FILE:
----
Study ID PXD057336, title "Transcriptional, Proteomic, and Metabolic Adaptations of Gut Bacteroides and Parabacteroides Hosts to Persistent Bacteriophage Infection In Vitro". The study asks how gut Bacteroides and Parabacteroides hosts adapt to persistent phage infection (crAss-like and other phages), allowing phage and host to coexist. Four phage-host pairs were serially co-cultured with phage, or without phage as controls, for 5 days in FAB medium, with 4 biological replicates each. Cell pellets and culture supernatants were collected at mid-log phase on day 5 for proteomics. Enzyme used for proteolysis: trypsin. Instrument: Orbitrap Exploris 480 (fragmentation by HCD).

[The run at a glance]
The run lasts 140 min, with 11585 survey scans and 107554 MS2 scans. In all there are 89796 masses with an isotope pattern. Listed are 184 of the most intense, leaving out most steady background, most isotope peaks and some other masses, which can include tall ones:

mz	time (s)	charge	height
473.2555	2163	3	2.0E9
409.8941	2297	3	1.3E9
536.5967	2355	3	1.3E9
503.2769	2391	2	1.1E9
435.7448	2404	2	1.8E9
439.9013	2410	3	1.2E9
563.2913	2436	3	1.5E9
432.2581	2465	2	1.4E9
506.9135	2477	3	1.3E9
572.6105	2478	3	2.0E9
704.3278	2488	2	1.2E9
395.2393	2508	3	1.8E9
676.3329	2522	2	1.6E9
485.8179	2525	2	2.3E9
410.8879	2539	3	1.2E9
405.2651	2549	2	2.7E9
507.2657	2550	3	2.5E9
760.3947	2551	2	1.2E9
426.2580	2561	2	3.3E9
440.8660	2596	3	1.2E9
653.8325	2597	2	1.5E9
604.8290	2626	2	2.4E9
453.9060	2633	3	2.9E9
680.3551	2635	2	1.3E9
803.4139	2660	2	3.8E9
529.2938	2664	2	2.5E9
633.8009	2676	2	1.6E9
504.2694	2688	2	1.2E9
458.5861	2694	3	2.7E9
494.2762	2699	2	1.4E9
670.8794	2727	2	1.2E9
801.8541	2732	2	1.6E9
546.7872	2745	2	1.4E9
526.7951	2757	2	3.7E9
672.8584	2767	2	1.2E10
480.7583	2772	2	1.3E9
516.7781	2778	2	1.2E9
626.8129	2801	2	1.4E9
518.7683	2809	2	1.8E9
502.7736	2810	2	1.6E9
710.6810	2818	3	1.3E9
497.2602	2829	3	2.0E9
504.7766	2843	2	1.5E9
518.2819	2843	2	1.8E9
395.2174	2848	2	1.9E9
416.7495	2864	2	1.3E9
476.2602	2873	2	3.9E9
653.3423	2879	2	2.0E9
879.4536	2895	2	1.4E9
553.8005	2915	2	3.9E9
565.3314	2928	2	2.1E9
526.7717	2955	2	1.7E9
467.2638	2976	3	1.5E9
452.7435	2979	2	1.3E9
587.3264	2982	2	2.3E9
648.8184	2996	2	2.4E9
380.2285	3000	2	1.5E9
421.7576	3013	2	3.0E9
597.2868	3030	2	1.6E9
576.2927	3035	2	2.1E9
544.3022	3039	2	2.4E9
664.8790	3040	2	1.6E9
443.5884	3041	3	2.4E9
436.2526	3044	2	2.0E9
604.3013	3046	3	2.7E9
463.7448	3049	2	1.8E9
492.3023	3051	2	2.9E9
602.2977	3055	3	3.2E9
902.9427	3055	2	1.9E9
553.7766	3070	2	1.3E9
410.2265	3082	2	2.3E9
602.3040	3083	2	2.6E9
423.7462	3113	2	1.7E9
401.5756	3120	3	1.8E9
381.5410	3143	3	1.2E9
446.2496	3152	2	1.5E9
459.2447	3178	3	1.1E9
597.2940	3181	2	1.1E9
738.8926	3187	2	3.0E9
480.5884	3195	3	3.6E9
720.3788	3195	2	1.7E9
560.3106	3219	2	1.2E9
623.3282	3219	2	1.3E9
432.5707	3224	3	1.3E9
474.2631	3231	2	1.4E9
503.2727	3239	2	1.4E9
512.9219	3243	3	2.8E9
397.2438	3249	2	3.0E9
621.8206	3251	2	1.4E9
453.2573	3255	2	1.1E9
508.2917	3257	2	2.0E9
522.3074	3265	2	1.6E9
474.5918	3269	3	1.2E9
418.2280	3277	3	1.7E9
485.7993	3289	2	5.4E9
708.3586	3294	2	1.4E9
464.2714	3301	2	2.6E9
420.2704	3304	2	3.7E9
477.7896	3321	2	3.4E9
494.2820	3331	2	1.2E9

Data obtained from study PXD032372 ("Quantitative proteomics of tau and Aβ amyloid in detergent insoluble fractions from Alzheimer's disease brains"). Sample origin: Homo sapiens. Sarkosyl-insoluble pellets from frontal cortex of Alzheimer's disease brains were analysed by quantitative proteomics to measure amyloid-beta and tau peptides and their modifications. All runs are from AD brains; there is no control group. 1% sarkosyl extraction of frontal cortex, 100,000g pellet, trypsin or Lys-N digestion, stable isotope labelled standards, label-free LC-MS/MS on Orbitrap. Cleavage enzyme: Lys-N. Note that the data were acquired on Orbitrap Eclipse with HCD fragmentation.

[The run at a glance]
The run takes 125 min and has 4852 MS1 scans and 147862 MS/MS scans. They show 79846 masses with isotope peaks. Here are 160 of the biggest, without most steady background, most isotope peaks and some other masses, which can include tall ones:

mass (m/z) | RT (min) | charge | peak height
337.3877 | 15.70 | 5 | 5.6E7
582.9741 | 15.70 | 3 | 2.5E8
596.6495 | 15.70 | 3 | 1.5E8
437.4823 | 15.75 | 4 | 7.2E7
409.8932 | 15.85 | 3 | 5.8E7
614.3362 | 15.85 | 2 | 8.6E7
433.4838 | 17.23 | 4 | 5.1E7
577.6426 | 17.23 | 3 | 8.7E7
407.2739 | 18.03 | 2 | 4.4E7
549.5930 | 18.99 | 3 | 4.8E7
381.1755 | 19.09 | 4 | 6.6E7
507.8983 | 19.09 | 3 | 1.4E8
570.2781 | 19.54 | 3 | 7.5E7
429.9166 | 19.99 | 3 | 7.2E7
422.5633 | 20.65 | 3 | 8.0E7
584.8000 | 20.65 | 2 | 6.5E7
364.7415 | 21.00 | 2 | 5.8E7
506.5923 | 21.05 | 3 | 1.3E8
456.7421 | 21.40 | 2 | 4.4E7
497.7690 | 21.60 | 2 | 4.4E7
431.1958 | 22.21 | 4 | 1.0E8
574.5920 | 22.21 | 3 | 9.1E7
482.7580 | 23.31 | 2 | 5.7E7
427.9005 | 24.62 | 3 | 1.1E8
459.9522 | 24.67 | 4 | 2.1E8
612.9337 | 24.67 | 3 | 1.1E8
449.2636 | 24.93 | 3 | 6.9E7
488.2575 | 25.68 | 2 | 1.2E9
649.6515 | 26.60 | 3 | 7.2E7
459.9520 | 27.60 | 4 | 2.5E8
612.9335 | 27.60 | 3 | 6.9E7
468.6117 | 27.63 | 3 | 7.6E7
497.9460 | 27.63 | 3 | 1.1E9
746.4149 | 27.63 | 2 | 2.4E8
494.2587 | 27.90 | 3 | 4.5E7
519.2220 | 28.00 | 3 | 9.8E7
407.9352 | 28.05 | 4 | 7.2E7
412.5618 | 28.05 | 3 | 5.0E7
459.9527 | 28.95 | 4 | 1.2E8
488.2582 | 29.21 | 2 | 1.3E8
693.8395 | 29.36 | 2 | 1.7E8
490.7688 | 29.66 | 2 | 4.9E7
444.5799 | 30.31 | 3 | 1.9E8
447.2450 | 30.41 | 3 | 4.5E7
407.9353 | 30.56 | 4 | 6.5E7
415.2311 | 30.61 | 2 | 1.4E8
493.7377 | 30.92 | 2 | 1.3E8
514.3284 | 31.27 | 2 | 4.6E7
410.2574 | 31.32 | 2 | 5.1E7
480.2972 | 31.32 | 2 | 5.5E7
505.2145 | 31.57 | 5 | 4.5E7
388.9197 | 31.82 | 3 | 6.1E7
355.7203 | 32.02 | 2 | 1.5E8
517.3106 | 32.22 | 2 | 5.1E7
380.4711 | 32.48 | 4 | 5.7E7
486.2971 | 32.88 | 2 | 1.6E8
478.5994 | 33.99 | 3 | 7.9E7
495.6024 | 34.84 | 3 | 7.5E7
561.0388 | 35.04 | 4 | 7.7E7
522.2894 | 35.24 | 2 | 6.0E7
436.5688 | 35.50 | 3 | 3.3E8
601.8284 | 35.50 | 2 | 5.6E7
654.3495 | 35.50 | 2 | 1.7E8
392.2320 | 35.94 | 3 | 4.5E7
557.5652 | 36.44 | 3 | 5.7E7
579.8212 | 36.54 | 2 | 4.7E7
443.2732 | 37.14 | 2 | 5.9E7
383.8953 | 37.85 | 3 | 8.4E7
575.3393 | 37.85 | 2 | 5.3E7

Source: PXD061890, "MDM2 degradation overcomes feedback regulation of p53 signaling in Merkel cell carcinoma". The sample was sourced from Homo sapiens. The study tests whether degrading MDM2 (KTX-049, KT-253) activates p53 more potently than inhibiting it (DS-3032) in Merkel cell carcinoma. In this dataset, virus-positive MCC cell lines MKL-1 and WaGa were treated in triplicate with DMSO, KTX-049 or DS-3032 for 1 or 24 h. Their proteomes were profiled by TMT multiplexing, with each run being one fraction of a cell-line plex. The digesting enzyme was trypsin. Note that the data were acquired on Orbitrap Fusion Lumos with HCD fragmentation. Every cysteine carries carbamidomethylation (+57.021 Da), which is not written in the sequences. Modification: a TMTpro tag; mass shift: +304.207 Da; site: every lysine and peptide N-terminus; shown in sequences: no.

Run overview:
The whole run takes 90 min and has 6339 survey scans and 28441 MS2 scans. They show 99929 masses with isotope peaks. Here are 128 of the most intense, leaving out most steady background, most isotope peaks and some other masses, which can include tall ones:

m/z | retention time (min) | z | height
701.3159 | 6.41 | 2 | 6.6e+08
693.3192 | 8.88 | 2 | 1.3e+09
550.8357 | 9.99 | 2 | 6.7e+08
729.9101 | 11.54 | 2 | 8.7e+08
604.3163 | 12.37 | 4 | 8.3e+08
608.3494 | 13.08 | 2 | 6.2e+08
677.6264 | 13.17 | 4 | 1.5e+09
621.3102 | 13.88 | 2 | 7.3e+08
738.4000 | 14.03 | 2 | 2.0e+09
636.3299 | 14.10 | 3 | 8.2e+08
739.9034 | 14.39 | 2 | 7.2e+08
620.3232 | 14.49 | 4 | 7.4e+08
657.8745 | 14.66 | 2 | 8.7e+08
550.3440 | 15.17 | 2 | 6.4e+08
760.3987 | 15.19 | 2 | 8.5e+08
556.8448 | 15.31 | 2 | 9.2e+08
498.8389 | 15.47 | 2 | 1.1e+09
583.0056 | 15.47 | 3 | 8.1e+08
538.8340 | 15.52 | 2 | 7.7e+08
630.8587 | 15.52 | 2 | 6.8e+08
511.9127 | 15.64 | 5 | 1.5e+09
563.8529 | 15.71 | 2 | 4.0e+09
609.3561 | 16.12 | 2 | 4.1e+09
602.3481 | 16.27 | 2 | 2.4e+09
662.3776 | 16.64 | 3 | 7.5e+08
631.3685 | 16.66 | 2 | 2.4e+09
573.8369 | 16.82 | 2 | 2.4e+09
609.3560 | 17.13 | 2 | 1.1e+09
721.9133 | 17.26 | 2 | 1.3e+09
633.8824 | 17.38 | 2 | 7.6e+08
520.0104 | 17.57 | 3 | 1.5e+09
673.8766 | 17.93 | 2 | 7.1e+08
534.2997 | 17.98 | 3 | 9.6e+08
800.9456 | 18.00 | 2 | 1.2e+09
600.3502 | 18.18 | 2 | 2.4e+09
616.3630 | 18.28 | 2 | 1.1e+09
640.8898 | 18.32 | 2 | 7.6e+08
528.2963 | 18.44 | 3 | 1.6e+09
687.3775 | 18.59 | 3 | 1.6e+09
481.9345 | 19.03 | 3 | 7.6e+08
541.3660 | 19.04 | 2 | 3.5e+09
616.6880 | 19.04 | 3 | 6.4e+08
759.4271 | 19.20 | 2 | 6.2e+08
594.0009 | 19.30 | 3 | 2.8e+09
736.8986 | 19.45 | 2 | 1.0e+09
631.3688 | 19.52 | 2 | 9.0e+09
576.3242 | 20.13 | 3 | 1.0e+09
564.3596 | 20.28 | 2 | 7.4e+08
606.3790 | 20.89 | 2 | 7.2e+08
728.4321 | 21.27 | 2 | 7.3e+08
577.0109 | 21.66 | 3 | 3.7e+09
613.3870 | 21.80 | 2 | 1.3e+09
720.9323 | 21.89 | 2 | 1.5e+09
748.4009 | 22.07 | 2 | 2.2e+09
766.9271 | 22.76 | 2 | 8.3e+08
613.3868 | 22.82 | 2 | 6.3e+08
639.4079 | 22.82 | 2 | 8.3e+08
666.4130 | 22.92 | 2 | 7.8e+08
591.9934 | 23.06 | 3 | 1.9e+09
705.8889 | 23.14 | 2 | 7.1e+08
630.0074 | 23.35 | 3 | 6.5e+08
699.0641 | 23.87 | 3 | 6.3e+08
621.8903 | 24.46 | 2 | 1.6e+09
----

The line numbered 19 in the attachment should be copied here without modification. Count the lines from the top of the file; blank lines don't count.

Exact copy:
410.8879	2539	3	1.2E9